One real treat of this COP was reconnecting with a young activist I first met when she was 16. In 1986, Desiree McGraw, an 18 year old Seth Klein now known to us all for his climate work, and friends Alison Carpenter and Max Faille, set out across Canada on an eight-month road trip, stopping at high schools everywhere they could to show the remarkable National Film Board film about Helen Caldicott, If You Love This Planet. They were raising awareness of the threat of nuclear war with their group, Students Against Global Extermination. It was called it the SAGE Tour.

I have kept up with Desiree intermittently over the years, memorably working with her at the 1992 Rio Earth Summit, again in 2005 at COP11 in Montreal when she was an advisor to former Prime Minister Paul Martin, and most recently when she was named President of Pearson College in 2015. I knew she had moved back to Montreal and in 2022 won a provincial seat in the Assemble National of Quebec, as a Quebec Liberal. Her provincial seat is in the same area – NDG Westmount – where Jonathan Pedneault ran federally in the by-election. It is a very Anglo, progressive community, and it is where she grew up.

I learned from Des about a really impressive initiative in the Quebec National Assembly that I would love to implement in the federal House of Commons. After her election she successfully pressed for mandatory climate education for all MNAs. It has not been covered at all in the English media outside Quebec, and even the French media has not made much of it. But I think it is brilliant.

It came up in conversation as I told her I thought one of the reasons we had such poor decisions from the federal Liberals is that many members of the Cabinet have never had a science briefing on climate.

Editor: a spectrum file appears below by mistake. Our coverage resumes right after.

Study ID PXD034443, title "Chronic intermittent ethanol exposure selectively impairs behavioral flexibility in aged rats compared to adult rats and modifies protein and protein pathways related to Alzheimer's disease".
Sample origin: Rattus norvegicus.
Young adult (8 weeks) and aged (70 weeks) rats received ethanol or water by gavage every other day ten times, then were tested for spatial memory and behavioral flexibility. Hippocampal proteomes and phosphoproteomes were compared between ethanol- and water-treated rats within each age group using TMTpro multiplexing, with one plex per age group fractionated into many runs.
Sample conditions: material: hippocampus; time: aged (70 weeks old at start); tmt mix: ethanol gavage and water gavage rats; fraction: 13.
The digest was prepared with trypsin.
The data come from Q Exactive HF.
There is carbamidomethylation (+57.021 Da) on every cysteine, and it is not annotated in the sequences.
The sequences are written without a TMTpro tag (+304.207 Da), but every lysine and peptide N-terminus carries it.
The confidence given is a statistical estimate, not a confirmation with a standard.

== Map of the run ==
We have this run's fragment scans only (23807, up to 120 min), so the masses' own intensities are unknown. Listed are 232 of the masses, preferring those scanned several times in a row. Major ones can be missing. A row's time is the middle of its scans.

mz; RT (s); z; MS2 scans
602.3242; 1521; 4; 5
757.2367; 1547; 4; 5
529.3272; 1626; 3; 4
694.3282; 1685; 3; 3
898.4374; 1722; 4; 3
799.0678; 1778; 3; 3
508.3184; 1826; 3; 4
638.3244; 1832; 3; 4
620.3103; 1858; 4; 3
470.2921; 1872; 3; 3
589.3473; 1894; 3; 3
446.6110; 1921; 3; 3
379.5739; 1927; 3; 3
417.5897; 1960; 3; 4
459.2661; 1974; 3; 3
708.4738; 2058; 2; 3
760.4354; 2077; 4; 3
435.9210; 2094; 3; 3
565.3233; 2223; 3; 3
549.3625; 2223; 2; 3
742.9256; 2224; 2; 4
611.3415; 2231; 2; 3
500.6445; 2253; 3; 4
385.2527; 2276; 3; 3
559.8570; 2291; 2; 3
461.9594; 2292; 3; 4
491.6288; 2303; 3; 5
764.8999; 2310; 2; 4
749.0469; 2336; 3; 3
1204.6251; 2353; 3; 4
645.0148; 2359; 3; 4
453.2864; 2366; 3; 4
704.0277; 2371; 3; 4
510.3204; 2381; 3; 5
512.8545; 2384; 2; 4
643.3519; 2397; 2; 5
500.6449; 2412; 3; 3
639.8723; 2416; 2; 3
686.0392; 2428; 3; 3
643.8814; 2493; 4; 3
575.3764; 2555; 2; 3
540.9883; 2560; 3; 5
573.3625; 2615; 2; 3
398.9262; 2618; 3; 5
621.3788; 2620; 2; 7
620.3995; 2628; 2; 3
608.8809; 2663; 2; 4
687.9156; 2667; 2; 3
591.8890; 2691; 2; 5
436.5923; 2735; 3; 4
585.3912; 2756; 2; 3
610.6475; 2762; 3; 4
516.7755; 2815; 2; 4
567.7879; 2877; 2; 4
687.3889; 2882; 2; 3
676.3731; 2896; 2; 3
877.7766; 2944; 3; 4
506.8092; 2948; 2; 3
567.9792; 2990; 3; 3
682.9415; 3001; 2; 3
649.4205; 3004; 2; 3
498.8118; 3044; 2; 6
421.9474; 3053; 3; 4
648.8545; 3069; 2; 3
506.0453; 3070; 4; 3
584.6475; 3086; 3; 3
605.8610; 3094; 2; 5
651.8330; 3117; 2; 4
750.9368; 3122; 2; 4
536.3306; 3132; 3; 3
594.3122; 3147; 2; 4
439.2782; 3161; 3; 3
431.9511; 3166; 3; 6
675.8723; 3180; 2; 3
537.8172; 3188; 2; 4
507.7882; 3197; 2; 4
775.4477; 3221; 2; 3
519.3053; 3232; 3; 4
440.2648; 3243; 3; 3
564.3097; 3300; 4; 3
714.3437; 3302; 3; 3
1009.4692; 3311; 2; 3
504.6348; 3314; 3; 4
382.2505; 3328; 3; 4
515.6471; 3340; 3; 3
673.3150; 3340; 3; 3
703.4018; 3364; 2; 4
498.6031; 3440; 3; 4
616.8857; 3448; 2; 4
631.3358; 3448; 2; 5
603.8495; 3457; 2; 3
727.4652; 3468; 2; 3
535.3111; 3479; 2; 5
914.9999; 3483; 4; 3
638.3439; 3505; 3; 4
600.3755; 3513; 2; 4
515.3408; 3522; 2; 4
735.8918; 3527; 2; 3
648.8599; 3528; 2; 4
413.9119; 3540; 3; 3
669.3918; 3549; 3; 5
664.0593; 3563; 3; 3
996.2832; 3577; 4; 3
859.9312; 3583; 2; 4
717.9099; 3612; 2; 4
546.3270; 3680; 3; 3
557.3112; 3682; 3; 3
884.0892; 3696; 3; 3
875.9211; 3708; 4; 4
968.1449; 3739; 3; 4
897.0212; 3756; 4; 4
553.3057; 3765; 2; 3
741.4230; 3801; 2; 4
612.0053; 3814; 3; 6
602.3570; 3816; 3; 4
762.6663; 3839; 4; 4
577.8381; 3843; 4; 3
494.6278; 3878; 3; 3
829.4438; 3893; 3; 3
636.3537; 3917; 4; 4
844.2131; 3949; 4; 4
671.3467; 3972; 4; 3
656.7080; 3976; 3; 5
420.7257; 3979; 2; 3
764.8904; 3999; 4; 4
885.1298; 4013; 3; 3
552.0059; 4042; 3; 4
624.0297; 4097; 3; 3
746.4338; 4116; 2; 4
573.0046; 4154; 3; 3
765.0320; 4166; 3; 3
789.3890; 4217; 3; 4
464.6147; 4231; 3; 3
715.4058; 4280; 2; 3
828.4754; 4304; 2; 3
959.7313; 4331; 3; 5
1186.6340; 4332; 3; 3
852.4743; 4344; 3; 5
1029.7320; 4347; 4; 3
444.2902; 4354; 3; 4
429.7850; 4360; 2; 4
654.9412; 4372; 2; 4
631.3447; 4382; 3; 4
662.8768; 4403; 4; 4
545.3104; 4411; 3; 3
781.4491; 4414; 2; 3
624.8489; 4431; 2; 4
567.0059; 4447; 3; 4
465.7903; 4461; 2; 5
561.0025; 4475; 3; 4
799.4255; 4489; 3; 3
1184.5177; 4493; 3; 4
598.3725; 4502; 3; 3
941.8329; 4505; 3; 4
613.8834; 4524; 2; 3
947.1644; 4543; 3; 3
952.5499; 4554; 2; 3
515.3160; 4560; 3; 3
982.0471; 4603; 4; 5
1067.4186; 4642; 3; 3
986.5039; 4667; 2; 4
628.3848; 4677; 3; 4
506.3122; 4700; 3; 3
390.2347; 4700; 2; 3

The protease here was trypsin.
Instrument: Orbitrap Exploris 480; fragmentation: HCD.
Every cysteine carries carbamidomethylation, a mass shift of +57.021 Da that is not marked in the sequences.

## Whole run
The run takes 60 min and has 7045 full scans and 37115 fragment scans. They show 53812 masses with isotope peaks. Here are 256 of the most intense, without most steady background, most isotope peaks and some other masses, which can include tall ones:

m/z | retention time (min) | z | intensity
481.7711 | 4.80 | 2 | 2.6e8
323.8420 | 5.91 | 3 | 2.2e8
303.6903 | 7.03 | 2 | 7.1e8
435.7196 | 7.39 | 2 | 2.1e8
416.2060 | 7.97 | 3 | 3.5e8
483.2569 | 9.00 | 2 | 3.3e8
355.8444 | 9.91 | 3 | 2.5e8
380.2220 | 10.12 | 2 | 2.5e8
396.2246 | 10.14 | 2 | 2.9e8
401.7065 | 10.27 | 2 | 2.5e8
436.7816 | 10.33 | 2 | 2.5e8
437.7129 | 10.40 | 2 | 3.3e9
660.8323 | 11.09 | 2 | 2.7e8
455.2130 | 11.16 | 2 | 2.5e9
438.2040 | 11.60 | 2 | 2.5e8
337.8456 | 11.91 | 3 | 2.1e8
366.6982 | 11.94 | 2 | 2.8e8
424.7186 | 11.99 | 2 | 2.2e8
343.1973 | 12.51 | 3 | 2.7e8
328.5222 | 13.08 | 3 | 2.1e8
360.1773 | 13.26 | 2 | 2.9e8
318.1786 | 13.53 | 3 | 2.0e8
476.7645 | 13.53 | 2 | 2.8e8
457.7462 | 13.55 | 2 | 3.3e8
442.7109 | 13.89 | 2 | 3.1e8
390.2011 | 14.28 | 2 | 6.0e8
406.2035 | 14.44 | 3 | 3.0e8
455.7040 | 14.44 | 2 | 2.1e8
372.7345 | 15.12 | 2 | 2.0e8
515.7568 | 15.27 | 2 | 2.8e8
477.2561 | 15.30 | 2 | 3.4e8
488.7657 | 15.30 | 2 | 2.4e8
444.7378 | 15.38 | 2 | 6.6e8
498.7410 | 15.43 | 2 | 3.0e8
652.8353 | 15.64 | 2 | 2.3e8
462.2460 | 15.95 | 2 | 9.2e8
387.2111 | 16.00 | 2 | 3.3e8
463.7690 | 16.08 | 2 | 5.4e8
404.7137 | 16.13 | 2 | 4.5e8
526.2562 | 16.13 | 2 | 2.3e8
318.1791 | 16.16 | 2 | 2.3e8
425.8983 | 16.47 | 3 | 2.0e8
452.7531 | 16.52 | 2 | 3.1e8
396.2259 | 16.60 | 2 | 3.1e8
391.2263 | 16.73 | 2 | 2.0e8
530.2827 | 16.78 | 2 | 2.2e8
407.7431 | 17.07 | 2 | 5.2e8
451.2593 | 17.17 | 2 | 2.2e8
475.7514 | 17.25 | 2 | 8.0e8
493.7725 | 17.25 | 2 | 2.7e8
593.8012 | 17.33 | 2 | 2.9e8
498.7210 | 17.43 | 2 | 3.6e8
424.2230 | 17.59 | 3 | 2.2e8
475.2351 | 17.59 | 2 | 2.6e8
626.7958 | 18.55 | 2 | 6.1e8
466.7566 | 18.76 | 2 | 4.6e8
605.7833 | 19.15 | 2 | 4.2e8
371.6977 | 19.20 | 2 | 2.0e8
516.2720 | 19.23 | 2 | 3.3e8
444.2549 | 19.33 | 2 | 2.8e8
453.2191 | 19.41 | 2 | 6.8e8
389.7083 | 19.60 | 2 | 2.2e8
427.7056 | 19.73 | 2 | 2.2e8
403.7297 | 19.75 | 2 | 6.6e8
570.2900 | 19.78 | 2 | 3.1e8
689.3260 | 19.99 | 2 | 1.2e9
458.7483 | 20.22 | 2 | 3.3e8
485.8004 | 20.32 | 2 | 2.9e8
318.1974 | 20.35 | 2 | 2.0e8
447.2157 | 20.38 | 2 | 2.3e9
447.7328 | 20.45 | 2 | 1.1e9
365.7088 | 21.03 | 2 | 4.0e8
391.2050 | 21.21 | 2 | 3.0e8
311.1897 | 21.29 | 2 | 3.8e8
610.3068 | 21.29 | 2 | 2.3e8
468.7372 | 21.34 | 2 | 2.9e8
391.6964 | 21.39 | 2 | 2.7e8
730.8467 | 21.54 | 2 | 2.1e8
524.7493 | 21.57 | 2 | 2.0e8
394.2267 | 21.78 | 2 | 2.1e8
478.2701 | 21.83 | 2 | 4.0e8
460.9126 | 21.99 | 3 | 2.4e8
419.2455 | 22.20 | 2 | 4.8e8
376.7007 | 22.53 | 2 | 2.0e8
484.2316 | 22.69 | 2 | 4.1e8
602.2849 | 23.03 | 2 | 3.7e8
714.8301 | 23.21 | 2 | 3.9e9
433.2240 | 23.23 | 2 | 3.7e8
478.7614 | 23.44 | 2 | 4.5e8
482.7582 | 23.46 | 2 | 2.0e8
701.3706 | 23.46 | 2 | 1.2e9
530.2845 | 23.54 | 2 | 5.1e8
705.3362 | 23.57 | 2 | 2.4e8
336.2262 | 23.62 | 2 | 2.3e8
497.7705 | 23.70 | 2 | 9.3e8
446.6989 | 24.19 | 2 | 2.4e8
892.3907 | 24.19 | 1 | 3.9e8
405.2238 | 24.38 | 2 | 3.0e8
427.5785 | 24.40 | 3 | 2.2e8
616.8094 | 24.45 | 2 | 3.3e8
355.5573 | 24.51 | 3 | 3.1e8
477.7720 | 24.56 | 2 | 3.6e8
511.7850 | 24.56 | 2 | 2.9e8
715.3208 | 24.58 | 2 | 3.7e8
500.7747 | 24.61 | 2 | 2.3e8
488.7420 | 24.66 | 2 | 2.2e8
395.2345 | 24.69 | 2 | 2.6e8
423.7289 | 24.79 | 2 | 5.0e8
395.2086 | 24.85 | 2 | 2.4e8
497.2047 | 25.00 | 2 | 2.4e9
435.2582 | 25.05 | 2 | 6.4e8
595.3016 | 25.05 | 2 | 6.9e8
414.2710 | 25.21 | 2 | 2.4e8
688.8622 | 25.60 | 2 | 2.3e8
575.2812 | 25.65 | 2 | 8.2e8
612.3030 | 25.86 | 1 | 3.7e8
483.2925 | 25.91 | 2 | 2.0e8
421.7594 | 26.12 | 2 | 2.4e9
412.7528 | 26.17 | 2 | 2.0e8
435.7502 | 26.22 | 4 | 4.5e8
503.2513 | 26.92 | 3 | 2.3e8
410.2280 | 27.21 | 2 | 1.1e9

It felt as though we had come full circle with me back to working on issues of nuclear disarmament, as covered in this generous opinion piece by Canada’s former Ambassador on Disarmament, the Hon. Doug Roche.

The work at COP28 continues at this hour. I know it looks pretty bleak from the coverage of Sultan al-Jaber. But it remains a multilateral negotiation and so many diplomats, negotiators, and delegations of Indigenous people from around the world are working very hard. Those of us who understand how desperate it is that all nations increase their efforts to hold to 1.5 degrees while we still have a slender hope of doing so cannot be discounted by the cynical. We do not have the luxury of giving up.

This is an opinion piece on COP28 I wrote a few days ago, and here’s another that was just posted in Policy magazine.

Meanwhile back in Ottawa, the Conservatives have opened up the US Republican playbook. Obstruction at all times and at all costs, without any solid rationale or respect for the basic rules of respect for the institution. Voting on nonsense amendments to an 11-page bill, literally thousands of amendments. Part of me wishes I was there, but on balance I think I am doing more good here. Tons of thanks to Mike Morrice for stretching himself so thinly to cover for me so I can work at this COP.

Please keep a good thought – a prayer – a visualization – for an unexpectedly good result from COP28. And of course for peace in Ukraine and the Middle East.

Have a good Sunday! I leave here on the 14th and will be home again in Sidney by the 15th. Cannot wait!!

Sending love,